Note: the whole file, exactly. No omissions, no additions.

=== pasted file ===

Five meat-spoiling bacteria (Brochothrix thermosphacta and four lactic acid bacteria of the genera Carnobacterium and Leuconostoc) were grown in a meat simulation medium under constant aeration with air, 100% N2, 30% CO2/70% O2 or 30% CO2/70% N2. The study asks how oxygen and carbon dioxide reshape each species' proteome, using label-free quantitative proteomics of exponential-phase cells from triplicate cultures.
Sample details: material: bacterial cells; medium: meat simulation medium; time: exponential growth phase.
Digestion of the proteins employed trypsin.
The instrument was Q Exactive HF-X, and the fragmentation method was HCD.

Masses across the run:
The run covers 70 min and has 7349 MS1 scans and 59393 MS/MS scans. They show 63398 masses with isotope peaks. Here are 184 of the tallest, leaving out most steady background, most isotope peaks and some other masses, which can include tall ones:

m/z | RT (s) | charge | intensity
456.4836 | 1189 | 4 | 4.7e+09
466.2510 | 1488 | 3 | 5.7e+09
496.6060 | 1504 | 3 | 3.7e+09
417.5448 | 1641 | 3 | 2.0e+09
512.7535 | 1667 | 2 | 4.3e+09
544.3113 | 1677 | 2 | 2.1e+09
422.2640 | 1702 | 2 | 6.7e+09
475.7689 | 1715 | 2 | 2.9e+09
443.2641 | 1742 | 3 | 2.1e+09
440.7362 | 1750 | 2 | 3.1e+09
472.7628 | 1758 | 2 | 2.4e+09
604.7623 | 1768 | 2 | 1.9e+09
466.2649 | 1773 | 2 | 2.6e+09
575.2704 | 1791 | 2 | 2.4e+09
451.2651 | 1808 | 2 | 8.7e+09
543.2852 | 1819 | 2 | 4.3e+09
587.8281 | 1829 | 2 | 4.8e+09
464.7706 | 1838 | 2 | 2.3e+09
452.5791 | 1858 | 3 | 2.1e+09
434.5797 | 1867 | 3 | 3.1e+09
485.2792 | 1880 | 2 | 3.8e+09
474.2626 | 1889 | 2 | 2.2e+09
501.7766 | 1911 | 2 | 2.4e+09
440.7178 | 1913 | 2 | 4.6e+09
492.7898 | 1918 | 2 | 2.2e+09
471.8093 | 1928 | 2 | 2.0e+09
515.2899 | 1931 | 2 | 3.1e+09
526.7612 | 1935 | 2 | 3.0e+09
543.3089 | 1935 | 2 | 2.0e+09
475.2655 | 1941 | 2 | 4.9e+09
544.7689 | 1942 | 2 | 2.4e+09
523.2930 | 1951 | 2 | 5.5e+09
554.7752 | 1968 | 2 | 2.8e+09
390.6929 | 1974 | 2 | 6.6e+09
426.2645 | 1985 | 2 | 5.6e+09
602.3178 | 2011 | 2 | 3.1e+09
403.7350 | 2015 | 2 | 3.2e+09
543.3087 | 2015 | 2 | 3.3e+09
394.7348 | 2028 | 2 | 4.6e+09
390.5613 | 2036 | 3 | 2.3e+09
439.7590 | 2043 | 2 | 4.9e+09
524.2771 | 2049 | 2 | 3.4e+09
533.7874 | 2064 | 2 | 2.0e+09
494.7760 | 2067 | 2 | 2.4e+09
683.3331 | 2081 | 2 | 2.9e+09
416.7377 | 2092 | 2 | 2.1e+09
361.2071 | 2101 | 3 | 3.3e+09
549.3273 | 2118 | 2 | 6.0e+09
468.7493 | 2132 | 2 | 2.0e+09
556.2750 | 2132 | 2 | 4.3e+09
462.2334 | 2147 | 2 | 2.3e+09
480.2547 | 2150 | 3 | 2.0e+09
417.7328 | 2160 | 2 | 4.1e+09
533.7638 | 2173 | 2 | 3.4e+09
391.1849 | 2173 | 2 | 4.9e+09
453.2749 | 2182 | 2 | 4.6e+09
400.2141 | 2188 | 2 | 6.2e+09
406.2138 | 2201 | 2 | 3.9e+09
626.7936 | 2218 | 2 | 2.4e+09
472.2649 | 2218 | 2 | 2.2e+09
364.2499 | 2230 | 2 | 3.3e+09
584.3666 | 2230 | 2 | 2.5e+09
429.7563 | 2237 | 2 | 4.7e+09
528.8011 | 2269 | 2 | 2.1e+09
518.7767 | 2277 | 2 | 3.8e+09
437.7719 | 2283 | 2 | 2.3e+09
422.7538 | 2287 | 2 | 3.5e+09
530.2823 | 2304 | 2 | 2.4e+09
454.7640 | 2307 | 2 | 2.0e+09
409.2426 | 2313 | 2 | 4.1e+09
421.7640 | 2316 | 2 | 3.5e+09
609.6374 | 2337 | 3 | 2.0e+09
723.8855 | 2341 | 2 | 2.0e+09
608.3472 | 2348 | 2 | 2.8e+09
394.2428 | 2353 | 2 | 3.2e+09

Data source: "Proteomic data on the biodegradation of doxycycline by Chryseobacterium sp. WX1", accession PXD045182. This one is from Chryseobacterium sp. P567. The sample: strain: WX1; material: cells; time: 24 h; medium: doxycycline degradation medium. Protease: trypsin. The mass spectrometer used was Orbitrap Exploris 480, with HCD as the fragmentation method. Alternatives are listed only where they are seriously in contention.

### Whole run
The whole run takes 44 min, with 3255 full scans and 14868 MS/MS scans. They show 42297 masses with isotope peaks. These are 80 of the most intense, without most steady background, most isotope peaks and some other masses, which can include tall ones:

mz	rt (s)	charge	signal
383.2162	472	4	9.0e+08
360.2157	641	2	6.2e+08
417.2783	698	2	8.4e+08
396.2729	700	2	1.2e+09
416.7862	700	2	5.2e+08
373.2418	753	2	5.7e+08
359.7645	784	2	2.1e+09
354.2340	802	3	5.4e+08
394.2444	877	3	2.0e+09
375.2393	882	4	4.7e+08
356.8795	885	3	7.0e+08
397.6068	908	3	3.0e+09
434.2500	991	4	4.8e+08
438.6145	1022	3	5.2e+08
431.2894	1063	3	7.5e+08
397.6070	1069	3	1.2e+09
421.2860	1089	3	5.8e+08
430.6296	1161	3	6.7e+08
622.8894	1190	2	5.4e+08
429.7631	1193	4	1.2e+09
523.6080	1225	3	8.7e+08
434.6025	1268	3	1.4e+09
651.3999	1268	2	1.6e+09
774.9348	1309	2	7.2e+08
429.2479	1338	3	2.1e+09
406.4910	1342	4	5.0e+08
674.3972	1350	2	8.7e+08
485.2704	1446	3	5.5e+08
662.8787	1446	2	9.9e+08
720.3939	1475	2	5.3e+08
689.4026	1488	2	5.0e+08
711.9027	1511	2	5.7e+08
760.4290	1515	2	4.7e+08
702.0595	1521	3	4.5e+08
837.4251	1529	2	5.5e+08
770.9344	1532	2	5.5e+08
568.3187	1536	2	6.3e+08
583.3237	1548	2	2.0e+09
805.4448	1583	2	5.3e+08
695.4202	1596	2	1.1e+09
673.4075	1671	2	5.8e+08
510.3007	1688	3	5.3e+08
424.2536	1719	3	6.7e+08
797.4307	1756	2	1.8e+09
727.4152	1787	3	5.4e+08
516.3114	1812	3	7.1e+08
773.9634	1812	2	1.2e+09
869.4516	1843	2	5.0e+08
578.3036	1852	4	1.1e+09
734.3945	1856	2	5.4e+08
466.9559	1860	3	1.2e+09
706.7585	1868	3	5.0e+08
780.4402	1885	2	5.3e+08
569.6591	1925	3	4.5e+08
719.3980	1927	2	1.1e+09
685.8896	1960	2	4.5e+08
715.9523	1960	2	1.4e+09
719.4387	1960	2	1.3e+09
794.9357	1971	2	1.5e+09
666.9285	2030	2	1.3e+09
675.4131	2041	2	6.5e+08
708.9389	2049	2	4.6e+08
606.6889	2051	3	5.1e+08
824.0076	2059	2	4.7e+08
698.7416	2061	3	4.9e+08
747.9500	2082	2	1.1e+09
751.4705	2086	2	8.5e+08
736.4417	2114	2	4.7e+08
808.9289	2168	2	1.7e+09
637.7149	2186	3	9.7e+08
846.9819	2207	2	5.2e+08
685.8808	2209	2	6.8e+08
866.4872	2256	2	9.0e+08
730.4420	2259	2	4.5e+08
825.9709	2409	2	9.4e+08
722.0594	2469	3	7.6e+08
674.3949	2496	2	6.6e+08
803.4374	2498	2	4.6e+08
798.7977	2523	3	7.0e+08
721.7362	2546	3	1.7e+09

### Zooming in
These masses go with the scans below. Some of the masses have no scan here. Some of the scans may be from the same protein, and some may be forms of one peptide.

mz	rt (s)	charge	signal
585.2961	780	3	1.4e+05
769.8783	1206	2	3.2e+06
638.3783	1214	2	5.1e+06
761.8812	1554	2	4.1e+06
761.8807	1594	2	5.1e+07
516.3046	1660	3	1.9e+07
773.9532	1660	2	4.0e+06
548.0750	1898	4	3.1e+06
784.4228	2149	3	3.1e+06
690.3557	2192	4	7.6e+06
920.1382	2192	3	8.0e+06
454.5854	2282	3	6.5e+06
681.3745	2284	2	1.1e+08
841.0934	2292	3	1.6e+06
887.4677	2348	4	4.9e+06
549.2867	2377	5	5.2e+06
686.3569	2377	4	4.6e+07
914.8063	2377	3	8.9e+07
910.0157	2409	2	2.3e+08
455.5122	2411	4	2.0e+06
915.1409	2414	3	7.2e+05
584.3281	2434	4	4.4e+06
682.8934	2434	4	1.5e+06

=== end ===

Five meat-spoiling bacteria (Brochothrix thermosphacta and four lactic acid bacteria of the genera Carnobacterium and Leuconostoc) were grown in a meat simulation medium under constant aeration with air, 100% N2, 30% CO2/70% O2 or 30% CO2/70% N2. The study asks how oxygen and carbon dioxide reshape each species' proteome, using label-free quantitative proteomics of exponential-phase cells from triplicate cultures.
Sample details: material: bacterial cells; medium: meat simulation medium; time: exponential growth phase.
Digestion of the proteins employed trypsin.
The instrument was Q Exactive HF-X, and the fragmentation method was HCD.

Masses across the run:
The run covers 70 min and has 7349 MS1 scans and 59393 MS/MS scans. They show 63398 masses with isotope peaks. Here are 184 of the tallest, leaving out most steady background, most isotope peaks and some other masses, which can include tall ones:

m/z | RT (s) | charge | intensity
456.4836 | 1189 | 4 | 4.7e+09
466.2510 | 1488 | 3 | 5.7e+09
496.6060 | 1504 | 3 | 3.7e+09
417.5448 | 1641 | 3 | 2.0e+09
512.7535 | 1667 | 2 | 4.3e+09
544.3113 | 1677 | 2 | 2.1e+09
422.2640 | 1702 | 2 | 6.7e+09
475.7689 | 1715 | 2 | 2.9e+09
443.2641 | 1742 | 3 | 2.1e+09
440.7362 | 1750 | 2 | 3.1e+09
472.7628 | 1758 | 2 | 2.4e+09
604.7623 | 1768 | 2 | 1.9e+09
466.2649 | 1773 | 2 | 2.6e+09
575.2704 | 1791 | 2 | 2.4e+09
451.2651 | 1808 | 2 | 8.7e+09
543.2852 | 1819 | 2 | 4.3e+09
587.8281 | 1829 | 2 | 4.8e+09
464.7706 | 1838 | 2 | 2.3e+09
452.5791 | 1858 | 3 | 2.1e+09
434.5797 | 1867 | 3 | 3.1e+09
485.2792 | 1880 | 2 | 3.8e+09
474.2626 | 1889 | 2 | 2.2e+09
501.7766 | 1911 | 2 | 2.4e+09
440.7178 | 1913 | 2 | 4.6e+09
492.7898 | 1918 | 2 | 2.2e+09
471.8093 | 1928 | 2 | 2.0e+09
515.2899 | 1931 | 2 | 3.1e+09
526.7612 | 1935 | 2 | 3.0e+09
543.3089 | 1935 | 2 | 2.0e+09
475.2655 | 1941 | 2 | 4.9e+09
544.7689 | 1942 | 2 | 2.4e+09
523.2930 | 1951 | 2 | 5.5e+09
554.7752 | 1968 | 2 | 2.8e+09
390.6929 | 1974 | 2 | 6.6e+09
426.2645 | 1985 | 2 | 5.6e+09
602.3178 | 2011 | 2 | 3.1e+09
403.7350 | 2015 | 2 | 3.2e+09
543.3087 | 2015 | 2 | 3.3e+09
394.7348 | 2028 | 2 | 4.6e+09
390.5613 | 2036 | 3 | 2.3e+09
439.7590 | 2043 | 2 | 4.9e+09
524.2771 | 2049 | 2 | 3.4e+09
533.7874 | 2064 | 2 | 2.0e+09
494.7760 | 2067 | 2 | 2.4e+09
683.3331 | 2081 | 2 | 2.9e+09
416.7377 | 2092 | 2 | 2.1e+09
361.2071 | 2101 | 3 | 3.3e+09
549.3273 | 2118 | 2 | 6.0e+09
468.7493 | 2132 | 2 | 2.0e+09
556.2750 | 2132 | 2 | 4.3e+09
462.2334 | 2147 | 2 | 2.3e+09
480.2547 | 2150 | 3 | 2.0e+09
417.7328 | 2160 | 2 | 4.1e+09
533.7638 | 2173 | 2 | 3.4e+09
391.1849 | 2173 | 2 | 4.9e+09
453.2749 | 2182 | 2 | 4.6e+09
400.2141 | 2188 | 2 | 6.2e+09
406.2138 | 2201 | 2 | 3.9e+09
626.7936 | 2218 | 2 | 2.4e+09
472.2649 | 2218 | 2 | 2.2e+09
364.2499 | 2230 | 2 | 3.3e+09
584.3666 | 2230 | 2 | 2.5e+09
429.7563 | 2237 | 2 | 4.7e+09
528.8011 | 2269 | 2 | 2.1e+09
518.7767 | 2277 | 2 | 3.8e+09
437.7719 | 2283 | 2 | 2.3e+09
422.7538 | 2287 | 2 | 3.5e+09
530.2823 | 2304 | 2 | 2.4e+09
454.7640 | 2307 | 2 | 2.0e+09
409.2426 | 2313 | 2 | 4.1e+09
421.7640 | 2316 | 2 | 3.5e+09
609.6374 | 2337 | 3 | 2.0e+09
723.8855 | 2341 | 2 | 2.0e+09
608.3472 | 2348 | 2 | 2.8e+09
394.2428 | 2353 | 2 | 3.2e+09

Data source: "Proteomic data on the biodegradation of doxycycline by Chryseobacterium sp. WX1", accession PXD045182. This one is from Chryseobacterium sp. P567. The sample: strain: WX1; material: cells; time: 24 h; medium: doxycycline degradation medium. Protease: trypsin. The mass spectrometer used was Orbitrap Exploris 480, with HCD as the fragmentation method. Alternatives are listed only where they are seriously in contention.

### Whole run
The whole run takes 44 min, with 3255 full scans and 14868 MS/MS scans. They show 42297 masses with isotope peaks. These are 80 of the most intense, without most steady background, most isotope peaks and some other masses, which can include tall ones:

mz	rt (s)	charge	signal
383.2162	472	4	9.0e+08
360.2157	641	2	6.2e+08
417.2783	698	2	8.4e+08
396.2729	700	2	1.2e+09
416.7862	700	2	5.2e+08
373.2418	753	2	5.7e+08
359.7645	784	2	2.1e+09
354.2340	802	3	5.4e+08
394.2444	877	3	2.0e+09
375.2393	882	4	4.7e+08
356.8795	885	3	7.0e+08
397.6068	908	3	3.0e+09
434.2500	991	4	4.8e+08
438.6145	1022	3	5.2e+08
431.2894	1063	3	7.5e+08
397.6070	1069	3	1.2e+09
421.2860	1089	3	5.8e+08
430.6296	1161	3	6.7e+08
622.8894	1190	2	5.4e+08
429.7631	1193	4	1.2e+09
523.6080	1225	3	8.7e+08
434.6025	1268	3	1.4e+09
651.3999	1268	2	1.6e+09
774.9348	1309	2	7.2e+08
429.2479	1338	3	2.1e+09
406.4910	1342	4	5.0e+08
674.3972	1350	2	8.7e+08
485.2704	1446	3	5.5e+08
662.8787	1446	2	9.9e+08
720.3939	1475	2	5.3e+08
689.4026	1488	2	5.0e+08
711.9027	1511	2	5.7e+08
760.4290	1515	2	4.7e+08
702.0595	1521	3	4.5e+08
837.4251	1529	2	5.5e+08
770.9344	1532	2	5.5e+08
568.3187	1536	2	6.3e+08
583.3237	1548	2	2.0e+09
805.4448	1583	2	5.3e+08
695.4202	1596	2	1.1e+09
673.4075	1671	2	5.8e+08
510.3007	1688	3	5.3e+08
424.2536	1719	3	6.7e+08
797.4307	1756	2	1.8e+09
727.4152	1787	3	5.4e+08
516.3114	1812	3	7.1e+08
773.9634	1812	2	1.2e+09
869.4516	1843	2	5.0e+08
578.3036	1852	4	1.1e+09
734.3945	1856	2	5.4e+08
466.9559	1860	3	1.2e+09
706.7585	1868	3	5.0e+08
780.4402	1885	2	5.3e+08
569.6591	1925	3	4.5e+08
719.3980	1927	2	1.1e+09
685.8896	1960	2	4.5e+08
715.9523	1960	2	1.4e+09
719.4387	1960	2	1.3e+09
794.9357	1971	2	1.5e+09
666.9285	2030	2	1.3e+09
675.4131	2041	2	6.5e+08
708.9389	2049	2	4.6e+08
606.6889	2051	3	5.1e+08
824.0076	2059	2	4.7e+08
698.7416	2061	3	4.9e+08
747.9500	2082	2	1.1e+09
751.4705	2086	2	8.5e+08
736.4417	2114	2	4.7e+08
808.9289	2168	2	1.7e+09
637.7149	2186	3	9.7e+08
846.9819	2207	2	5.2e+08
685.8808	2209	2	6.8e+08
866.4872	2256	2	9.0e+08
730.4420	2259	2	4.5e+08
825.9709	2409	2	9.4e+08
722.0594	2469	3	7.6e+08
674.3949	2496	2	6.6e+08
803.4374	2498	2	4.6e+08
798.7977	2523	3	7.0e+08
721.7362	2546	3	1.7e+09

### Zooming in
These masses go with the scans below. Some of the masses have no scan here. Some of the scans may be from the same protein, and some may be forms of one peptide.

mz	rt (s)	charge	signal
585.2961	780	3	1.4e+05
769.8783	1206	2	3.2e+06
638.3783	1214	2	5.1e+06
761.8812	1554	2	4.1e+06
761.8807	1594	2	5.1e+07
516.3046	1660	3	1.9e+07
773.9532	1660	2	4.0e+06
548.0750	1898	4	3.1e+06
784.4228	2149	3	3.1e+06
690.3557	2192	4	7.6e+06
920.1382	2192	3	8.0e+06
454.5854	2282	3	6.5e+06
681.3745	2284	2	1.1e+08
841.0934	2292	3	1.6e+06
887.4677	2348	4	4.9e+06
549.2867	2377	5	5.2e+06
686.3569	2377	4	4.6e+07
914.8063	2377	3	8.9e+07
910.0157	2409	2	2.3e+08
455.5122	2411	4	2.0e+06
915.1409	2414	3	7.2e+05
584.3281	2434	4	4.4e+06
682.8934	2434	4	1.5e+06